About 20 minutes after takeoff on Tuesday, Capt. Tammie Jo Shults was steering a Southwest Airlines plane toward cruising altitude, generally considered the safest part of a flight. But then the left engine exploded.
The blast hurled debris into the side of the plane. A passenger window shattered. The cabin depressurized. A woman was partly sucked outside the plane. Passengers panicked and flight attendants sprang into action.
In the cockpit, Shults remained calm as she steadied the aircraft, Flight 1380. “Southwest 1380 has an engine fire,” Shults radioed to air traffic controllers, not a hint of alarm in her voice. “Descending.”
In an instant, Shults found herself in a situation most pilots face only during training: having to land a plane after an engine goes out.
For the next 40 minutes, she displayed what one passenger later called “nerves of steel,” maneuvering the plane, which had been on its way from La Guardia Airport in New York to Dallas Love Field, toward Philadelphia for an emergency landing.
In the seats behind her, passengers sent goodbye text messages to loved ones, tightened oxygen masks around their faces and braced for impact. Flight attendants frantically performed CPR on the critically injured passenger, who later died at a hospital.
But Shults, 56, was in control. She learned to fly as one of the first female fighter pilots in the Navy three decades ago, piloting the F/A-18 Hornet in an era when women were barred from combat missions.
“Can you have the medical meet us there on the runway,” Shults calmly told air traffic controllers in Philadelphia. “They said there’s a hole and, uh, someone went out.”
At 11:20 a.m. Eastern time, Shults steered the plane, a two-engine Boeing 737, to a smooth landing on Runway 27L at Philadelphia International Airport. The left engine looked as if it had been ripped apart.
“This is a true American hero,” Diana McBride Self, a passenger, wrote in a Facebook post. “A huge thank you for her knowledge, guidance and bravery in a traumatic situation. God bless her and all the crew.”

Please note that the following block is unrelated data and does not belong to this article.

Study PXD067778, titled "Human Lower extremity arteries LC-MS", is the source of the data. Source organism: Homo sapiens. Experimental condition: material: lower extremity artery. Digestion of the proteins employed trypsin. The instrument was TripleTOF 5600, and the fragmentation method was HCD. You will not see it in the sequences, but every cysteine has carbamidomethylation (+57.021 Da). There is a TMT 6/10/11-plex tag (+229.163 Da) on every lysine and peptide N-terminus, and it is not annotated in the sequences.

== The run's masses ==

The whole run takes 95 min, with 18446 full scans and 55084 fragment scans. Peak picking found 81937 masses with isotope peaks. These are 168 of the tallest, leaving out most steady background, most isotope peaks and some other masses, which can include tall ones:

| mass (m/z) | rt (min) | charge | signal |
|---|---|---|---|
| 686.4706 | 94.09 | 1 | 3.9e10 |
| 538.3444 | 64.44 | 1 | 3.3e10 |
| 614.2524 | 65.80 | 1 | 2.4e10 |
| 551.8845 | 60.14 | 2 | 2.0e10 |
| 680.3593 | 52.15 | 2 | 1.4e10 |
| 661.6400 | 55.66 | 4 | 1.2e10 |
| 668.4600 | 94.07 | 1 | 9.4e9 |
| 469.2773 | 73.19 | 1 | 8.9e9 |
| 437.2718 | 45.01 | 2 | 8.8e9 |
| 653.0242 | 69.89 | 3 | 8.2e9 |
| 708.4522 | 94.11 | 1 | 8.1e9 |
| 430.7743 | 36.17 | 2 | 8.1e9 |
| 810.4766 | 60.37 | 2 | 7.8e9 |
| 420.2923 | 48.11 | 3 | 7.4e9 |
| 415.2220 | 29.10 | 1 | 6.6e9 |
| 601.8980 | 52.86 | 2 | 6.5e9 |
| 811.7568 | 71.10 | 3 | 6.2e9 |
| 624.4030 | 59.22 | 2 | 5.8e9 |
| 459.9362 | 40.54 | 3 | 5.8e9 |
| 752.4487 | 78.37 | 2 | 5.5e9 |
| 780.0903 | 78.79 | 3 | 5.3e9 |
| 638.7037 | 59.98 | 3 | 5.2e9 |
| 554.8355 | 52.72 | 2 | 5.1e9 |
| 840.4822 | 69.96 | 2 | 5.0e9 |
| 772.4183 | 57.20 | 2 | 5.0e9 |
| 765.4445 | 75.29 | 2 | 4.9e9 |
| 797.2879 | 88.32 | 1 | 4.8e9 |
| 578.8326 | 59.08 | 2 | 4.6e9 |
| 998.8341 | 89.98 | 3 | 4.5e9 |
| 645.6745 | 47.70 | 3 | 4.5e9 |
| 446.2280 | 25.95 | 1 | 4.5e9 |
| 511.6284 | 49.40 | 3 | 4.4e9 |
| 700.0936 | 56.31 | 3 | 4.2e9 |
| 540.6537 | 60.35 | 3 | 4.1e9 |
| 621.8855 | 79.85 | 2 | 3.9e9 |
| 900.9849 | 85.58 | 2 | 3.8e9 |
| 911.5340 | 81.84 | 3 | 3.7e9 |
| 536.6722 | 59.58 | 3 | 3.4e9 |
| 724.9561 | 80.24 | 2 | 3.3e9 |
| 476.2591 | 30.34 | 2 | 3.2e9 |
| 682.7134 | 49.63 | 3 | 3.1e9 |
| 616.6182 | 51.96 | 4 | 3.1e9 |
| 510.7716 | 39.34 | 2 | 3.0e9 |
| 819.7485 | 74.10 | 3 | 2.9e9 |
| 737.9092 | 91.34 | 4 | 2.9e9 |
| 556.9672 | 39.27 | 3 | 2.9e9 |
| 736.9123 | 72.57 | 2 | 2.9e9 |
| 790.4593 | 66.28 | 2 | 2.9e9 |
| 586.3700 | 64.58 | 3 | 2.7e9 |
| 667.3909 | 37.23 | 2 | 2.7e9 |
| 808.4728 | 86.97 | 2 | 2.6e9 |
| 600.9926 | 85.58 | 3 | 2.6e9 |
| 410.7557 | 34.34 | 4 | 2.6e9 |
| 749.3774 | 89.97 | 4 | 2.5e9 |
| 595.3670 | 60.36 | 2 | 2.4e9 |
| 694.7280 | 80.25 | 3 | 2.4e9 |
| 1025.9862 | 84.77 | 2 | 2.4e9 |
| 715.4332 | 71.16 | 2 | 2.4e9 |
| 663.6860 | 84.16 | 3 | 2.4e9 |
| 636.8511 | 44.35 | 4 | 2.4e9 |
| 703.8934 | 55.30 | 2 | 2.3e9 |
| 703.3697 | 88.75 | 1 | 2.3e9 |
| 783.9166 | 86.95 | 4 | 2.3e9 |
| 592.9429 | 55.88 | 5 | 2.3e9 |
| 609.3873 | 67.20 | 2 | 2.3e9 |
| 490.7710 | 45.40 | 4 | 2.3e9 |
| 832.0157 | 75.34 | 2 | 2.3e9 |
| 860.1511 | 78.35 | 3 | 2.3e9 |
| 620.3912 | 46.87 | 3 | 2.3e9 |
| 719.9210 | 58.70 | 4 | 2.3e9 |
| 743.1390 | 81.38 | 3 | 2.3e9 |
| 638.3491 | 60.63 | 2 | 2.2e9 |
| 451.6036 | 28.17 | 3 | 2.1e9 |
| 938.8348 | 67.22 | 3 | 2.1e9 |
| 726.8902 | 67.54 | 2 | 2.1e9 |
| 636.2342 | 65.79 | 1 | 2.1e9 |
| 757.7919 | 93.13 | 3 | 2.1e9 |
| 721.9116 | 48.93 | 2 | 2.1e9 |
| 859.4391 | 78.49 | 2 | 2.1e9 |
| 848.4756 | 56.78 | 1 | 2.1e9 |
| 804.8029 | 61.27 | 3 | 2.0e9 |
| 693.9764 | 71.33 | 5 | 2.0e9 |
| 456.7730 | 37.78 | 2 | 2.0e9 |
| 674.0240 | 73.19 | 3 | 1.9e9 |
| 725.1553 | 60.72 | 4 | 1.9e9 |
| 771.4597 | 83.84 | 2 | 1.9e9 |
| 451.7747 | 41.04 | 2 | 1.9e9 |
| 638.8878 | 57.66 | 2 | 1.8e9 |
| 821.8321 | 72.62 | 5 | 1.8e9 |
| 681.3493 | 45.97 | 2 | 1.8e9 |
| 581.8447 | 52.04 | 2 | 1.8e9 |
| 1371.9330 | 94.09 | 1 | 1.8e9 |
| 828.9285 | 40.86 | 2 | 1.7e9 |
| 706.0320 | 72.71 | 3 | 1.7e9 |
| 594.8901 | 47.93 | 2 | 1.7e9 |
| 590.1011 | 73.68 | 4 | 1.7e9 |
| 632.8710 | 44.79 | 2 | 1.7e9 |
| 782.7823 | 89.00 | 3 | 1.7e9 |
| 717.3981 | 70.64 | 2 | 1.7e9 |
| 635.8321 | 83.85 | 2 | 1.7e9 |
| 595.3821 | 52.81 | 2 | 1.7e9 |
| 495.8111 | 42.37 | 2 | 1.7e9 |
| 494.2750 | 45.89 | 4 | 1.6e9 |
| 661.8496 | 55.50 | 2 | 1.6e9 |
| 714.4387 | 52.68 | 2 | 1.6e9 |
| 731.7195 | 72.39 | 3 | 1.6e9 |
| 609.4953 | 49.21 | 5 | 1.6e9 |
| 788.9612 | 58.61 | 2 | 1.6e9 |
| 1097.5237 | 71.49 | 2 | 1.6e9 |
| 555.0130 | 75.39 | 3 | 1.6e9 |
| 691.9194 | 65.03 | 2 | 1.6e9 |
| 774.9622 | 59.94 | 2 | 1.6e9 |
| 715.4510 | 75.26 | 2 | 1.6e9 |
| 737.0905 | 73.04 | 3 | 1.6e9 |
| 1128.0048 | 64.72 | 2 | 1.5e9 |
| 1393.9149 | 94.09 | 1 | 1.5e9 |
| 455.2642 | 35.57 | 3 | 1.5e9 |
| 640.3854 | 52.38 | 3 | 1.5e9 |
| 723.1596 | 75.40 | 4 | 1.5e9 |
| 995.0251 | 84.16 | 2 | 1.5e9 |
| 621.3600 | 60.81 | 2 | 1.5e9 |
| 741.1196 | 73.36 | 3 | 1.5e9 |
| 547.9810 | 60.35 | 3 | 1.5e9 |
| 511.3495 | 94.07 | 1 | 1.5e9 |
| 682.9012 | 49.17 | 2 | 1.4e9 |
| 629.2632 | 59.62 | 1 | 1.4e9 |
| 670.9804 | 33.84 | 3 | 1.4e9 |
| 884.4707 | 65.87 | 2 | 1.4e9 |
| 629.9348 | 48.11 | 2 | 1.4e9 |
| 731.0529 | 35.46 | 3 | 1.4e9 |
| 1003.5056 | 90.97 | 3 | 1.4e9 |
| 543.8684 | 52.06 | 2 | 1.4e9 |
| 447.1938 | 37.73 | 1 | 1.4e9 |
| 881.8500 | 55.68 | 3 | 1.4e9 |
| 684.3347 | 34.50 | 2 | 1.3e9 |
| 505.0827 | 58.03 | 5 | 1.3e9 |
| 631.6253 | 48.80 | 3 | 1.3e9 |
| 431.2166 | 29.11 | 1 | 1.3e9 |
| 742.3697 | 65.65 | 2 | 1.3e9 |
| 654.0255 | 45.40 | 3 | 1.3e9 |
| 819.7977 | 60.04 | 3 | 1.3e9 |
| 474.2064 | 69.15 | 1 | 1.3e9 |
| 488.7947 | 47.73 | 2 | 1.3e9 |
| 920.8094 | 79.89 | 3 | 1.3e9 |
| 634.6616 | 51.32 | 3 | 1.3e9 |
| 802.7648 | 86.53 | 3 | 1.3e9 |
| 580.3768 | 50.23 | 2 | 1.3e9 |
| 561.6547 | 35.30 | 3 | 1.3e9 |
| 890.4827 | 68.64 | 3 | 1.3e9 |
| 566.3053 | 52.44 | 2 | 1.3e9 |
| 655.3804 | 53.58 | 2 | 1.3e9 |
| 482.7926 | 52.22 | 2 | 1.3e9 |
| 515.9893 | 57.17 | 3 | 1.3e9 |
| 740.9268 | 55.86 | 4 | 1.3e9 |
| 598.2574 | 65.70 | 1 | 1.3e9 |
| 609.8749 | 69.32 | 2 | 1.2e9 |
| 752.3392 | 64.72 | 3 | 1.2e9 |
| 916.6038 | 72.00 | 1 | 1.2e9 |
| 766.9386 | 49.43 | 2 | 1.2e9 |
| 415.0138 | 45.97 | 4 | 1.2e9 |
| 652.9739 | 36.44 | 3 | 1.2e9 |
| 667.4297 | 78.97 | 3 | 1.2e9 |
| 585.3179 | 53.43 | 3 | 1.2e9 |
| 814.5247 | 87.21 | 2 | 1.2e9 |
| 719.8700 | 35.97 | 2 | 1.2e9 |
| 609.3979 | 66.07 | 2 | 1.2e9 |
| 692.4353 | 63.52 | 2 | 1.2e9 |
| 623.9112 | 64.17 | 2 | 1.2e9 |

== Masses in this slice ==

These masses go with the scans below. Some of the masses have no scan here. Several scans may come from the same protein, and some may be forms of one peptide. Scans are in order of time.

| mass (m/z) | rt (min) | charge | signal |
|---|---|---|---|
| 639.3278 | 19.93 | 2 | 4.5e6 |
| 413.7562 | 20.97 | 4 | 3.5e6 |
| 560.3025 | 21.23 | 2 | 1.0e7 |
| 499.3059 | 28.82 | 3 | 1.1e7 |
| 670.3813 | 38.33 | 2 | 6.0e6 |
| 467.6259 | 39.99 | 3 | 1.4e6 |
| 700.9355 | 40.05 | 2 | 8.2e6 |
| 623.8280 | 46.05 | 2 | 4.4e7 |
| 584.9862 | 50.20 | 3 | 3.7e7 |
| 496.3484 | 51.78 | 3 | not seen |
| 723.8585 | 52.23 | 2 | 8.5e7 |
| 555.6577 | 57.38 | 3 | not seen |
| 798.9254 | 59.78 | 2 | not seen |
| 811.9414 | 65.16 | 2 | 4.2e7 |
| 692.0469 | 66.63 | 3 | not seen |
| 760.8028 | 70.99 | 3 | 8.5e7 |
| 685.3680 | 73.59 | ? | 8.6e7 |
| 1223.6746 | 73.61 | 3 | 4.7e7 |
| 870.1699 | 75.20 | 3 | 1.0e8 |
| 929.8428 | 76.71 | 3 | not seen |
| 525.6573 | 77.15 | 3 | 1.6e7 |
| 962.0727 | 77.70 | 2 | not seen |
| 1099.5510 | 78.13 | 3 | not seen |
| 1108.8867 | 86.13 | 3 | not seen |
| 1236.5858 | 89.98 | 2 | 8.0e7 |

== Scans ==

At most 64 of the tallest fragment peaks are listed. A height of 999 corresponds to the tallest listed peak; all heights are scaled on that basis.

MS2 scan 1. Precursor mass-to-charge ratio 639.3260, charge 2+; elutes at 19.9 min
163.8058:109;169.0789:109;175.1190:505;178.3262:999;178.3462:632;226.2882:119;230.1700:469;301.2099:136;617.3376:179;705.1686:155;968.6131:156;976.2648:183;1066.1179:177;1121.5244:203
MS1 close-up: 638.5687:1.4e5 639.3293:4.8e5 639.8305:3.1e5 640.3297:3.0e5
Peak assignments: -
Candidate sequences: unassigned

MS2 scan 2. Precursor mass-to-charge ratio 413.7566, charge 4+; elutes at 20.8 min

Another passenger, Alfred Tumlinson, was more direct in his praise. “She has nerves of steel,” Tumlinson told The Associated Press. “I’m going to send her a Christmas card — I’m going to tell you that — with a gift certificate for getting me on the ground. She was awesome.”
While women still make up a small percentage of commercial pilots, Shults took up flying when there were far fewer in the industry and when women were often told to find other careers. In her junior year at MidAmerica Nazarene University in Olathe, Kansas, she attended an Air Force event and spotted a woman in a piloting class, she told an alumni publication.
She graduated from MidAmerica in 1983 with a bachelor’s degree in biology and agribusiness and then set off to join the military, the university said on Wednesday. The Air Force would not accept her, she told the publication, but the Navy would. She enrolled in Navy flight school in Pensacola, Florida, in 1985 — the start of a decade of groundbreaking service.
“We can confirm that Lt. Commander Shults was among the first cohort of women pilots to transition to tactical aircraft,” the Navy said in a statement on Wednesday.
She flew the F/A-18 Hornet, the twin-engine supersonic fighter jet and bomber. After flight school, in 1989, she was assigned to the Tactical Electronic Warfare Squadron 34 in Point Mugu, California. During the Gulf War, her squadron was led by the first female air commander in the Navy.
But despite her accomplishments, she came up against the limits placed on women in the military. She left active service on March 31, 1993 — two days before the Navy asked the Clinton administration to open combat assignments to women. She then spent about a year in reserves before leaving the military in 1994, reaching the rank of lieutenant commander.
Shults later became a pilot with Southwest Airlines, as did her husband, Dean M. Shults. Southwest Airlines declined to comment about her today.
In a brief telephone interview today, Dean Shults declined to comment, other than to say: “The media has it right — she’s a hero, and I’m proud to be her husband.”
After her name started to appear in news reports on Tuesday, fellow female fighter pilots started to message one another about Shults. Christine Westrich, who flew the F/A-18 in the Marine Corps in the late 1990s, said she was struck by her service.
“She is undoubtedly a pioneer, being a Hornet driver well before the combat exclusion law was lifted,” Westrich said in an interview. “She kicks ass in my book.”